Fifteen years after President George W. Bush launched a nationwide campaign to computerize healthcare and give everyone access to their electronic health records (EHRs), the industry is finally starting to achieve some degree of interoperability among EHRs and other health IT systems. But much of the data is still locked up in documents, and the ability of healthcare providers to access discrete data from outside sources at the point of care remains limited.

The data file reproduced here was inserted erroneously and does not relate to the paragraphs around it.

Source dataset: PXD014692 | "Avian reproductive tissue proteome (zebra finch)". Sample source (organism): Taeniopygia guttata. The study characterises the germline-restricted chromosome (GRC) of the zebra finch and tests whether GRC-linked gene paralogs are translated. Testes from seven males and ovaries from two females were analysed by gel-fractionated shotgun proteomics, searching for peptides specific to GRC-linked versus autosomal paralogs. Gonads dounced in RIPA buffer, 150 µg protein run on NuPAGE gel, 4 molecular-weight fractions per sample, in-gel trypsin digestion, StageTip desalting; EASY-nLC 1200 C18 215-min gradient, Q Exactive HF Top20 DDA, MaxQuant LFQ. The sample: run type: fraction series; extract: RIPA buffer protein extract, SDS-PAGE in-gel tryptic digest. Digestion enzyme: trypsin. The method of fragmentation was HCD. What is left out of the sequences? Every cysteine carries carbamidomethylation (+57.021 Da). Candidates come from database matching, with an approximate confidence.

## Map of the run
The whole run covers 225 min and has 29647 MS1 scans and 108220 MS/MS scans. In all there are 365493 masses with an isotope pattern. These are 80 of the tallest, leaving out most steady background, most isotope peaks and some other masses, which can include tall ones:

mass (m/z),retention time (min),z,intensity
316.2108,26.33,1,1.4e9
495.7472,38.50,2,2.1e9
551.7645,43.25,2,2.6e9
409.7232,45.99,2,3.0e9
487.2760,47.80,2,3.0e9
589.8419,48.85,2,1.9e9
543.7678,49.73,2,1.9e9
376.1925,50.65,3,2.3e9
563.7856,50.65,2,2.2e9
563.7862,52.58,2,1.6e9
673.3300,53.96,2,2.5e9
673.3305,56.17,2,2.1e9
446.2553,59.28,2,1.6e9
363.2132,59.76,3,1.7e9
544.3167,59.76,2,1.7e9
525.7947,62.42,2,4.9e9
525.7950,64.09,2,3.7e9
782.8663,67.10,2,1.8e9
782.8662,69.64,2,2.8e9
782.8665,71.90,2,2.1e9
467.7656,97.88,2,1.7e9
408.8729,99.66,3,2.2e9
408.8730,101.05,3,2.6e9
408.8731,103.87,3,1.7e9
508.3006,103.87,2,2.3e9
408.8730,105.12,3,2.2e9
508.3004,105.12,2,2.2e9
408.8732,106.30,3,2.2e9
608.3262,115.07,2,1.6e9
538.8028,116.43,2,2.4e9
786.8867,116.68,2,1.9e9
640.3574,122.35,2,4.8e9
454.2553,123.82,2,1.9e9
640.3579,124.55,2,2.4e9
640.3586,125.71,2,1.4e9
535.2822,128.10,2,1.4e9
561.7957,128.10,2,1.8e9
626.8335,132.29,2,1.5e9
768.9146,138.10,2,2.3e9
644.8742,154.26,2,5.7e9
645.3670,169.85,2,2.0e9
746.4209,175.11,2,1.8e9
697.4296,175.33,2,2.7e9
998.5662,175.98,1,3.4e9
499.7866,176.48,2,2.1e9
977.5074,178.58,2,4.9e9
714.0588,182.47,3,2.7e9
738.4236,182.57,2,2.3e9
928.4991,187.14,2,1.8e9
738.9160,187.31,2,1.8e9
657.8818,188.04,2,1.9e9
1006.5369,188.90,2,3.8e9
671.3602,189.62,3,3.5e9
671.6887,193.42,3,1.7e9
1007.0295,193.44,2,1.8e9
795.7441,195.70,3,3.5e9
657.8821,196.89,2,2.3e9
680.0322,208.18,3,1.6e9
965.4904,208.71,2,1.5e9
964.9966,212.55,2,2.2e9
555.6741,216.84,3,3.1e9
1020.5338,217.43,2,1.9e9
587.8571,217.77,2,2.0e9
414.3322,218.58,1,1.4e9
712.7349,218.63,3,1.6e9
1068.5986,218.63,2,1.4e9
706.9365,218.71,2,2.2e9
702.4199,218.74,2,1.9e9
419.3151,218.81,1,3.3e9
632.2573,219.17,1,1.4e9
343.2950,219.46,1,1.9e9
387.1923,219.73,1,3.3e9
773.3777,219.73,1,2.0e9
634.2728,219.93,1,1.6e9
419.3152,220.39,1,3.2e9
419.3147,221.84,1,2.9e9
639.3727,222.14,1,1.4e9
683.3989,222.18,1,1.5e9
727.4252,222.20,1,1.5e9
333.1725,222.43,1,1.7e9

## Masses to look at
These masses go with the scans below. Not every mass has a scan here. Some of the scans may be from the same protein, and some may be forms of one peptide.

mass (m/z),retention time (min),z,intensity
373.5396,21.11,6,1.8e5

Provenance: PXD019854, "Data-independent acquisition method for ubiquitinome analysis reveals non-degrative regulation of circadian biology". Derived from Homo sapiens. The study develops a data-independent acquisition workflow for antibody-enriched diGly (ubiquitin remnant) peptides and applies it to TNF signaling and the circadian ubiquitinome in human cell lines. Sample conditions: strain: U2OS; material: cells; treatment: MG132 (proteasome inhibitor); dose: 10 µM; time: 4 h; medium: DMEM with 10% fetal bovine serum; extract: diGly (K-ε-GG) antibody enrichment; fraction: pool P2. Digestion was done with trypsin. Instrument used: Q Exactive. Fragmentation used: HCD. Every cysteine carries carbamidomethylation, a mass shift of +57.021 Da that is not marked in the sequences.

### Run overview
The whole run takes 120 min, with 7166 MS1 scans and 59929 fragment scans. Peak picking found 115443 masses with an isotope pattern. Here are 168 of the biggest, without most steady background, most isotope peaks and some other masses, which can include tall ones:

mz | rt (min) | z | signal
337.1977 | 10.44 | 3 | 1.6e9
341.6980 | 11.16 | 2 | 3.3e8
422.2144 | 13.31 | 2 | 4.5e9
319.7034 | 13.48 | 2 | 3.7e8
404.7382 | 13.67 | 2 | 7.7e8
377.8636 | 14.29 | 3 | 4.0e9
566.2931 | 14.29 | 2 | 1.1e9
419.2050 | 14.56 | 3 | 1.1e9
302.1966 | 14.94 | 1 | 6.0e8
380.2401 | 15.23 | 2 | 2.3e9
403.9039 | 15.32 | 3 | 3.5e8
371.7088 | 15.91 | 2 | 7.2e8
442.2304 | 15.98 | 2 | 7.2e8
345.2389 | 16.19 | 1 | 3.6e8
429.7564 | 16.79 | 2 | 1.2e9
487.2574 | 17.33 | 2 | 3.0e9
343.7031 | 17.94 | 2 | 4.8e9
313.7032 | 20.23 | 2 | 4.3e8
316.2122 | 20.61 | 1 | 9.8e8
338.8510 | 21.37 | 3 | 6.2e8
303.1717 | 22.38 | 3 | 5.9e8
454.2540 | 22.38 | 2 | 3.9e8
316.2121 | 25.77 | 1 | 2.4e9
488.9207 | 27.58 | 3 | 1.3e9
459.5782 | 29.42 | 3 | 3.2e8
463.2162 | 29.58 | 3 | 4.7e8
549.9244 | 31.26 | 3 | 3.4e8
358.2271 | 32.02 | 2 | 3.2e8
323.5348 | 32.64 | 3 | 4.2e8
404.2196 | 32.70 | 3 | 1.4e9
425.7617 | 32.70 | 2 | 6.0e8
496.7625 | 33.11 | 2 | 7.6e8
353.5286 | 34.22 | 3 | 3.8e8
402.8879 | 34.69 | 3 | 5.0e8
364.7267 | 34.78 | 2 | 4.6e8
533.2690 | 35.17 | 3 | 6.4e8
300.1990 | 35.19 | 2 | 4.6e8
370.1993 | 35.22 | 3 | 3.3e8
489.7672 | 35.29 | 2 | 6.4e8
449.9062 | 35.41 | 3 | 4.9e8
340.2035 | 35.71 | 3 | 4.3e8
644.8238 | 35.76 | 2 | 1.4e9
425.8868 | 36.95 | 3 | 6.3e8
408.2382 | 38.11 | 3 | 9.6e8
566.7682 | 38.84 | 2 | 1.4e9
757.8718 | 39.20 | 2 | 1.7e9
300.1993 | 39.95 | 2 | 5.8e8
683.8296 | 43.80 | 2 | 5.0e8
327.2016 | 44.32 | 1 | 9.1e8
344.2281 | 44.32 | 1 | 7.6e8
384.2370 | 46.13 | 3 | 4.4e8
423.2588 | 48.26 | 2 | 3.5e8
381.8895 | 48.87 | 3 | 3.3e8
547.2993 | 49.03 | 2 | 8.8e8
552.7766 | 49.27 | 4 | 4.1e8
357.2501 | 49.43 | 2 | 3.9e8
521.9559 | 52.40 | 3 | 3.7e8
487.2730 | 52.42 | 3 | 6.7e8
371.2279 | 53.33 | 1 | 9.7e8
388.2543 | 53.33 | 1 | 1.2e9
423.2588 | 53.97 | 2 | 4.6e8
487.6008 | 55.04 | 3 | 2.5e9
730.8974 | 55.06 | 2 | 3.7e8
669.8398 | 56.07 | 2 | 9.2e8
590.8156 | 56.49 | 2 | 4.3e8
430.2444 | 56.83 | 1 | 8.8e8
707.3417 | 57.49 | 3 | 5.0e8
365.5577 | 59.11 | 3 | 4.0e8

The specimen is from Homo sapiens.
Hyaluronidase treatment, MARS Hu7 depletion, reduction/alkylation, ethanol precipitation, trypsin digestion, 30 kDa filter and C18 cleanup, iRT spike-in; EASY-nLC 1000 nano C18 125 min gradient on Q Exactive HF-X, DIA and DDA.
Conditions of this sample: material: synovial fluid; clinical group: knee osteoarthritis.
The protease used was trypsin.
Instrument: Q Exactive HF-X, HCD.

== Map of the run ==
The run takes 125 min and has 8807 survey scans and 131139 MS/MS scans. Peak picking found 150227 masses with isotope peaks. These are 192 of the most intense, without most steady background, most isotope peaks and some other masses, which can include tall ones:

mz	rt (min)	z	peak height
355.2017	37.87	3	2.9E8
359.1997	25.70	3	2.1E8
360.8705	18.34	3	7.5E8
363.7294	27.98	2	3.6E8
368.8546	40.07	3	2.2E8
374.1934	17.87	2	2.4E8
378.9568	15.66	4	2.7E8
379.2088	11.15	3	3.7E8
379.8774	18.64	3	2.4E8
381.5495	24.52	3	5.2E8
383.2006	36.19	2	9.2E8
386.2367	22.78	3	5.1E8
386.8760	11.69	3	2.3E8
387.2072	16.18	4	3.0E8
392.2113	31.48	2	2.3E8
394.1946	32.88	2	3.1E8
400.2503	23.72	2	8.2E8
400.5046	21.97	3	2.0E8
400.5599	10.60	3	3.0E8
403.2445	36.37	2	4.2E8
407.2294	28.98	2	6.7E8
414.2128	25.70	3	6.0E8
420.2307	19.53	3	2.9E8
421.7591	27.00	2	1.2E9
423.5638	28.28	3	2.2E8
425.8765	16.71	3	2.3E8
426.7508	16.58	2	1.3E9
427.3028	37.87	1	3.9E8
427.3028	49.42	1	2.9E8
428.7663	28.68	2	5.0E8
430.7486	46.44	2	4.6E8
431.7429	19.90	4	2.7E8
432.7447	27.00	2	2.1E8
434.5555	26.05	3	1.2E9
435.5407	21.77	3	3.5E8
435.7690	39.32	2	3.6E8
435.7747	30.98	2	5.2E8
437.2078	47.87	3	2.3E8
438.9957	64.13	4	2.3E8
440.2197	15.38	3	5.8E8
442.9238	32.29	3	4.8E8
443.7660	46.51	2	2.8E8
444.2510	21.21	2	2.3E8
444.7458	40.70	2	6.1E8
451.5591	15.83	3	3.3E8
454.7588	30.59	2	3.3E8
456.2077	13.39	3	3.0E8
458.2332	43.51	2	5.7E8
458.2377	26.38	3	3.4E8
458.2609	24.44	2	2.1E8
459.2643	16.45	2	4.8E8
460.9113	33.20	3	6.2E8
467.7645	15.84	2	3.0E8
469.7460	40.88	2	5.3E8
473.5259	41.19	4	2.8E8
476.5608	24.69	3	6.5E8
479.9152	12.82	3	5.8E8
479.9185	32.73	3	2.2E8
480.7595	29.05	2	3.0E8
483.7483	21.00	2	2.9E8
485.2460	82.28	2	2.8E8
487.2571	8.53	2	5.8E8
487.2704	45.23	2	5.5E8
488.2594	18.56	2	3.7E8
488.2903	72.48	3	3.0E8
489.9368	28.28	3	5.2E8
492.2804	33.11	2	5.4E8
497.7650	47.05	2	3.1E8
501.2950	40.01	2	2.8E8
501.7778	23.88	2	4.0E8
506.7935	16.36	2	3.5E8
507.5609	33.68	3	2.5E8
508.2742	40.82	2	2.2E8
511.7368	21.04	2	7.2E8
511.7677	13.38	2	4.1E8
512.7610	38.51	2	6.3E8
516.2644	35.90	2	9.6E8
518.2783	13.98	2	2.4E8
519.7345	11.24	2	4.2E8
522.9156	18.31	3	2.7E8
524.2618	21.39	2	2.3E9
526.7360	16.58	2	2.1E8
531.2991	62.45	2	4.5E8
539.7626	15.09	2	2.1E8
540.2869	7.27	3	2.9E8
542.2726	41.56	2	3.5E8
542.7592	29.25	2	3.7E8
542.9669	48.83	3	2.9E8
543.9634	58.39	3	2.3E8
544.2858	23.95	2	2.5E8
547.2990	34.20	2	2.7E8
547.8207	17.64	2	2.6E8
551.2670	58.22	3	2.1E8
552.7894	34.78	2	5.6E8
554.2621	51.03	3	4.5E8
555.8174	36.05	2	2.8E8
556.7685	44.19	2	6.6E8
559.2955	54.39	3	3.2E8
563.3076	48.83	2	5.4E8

The reason interoperability between computer systems is so difficult in health care—and the reason it’s so badly needed—is that health care is extremely fragmented. There are many different kinds of healthcare providers, including hospitals, doctors, nursing homes and urgent care centers, and they use many different types of EHRs. Health insurers use an array of other systems. Interfaces are expensive to build and difficult to maintain, and they don’t allow searches across networks.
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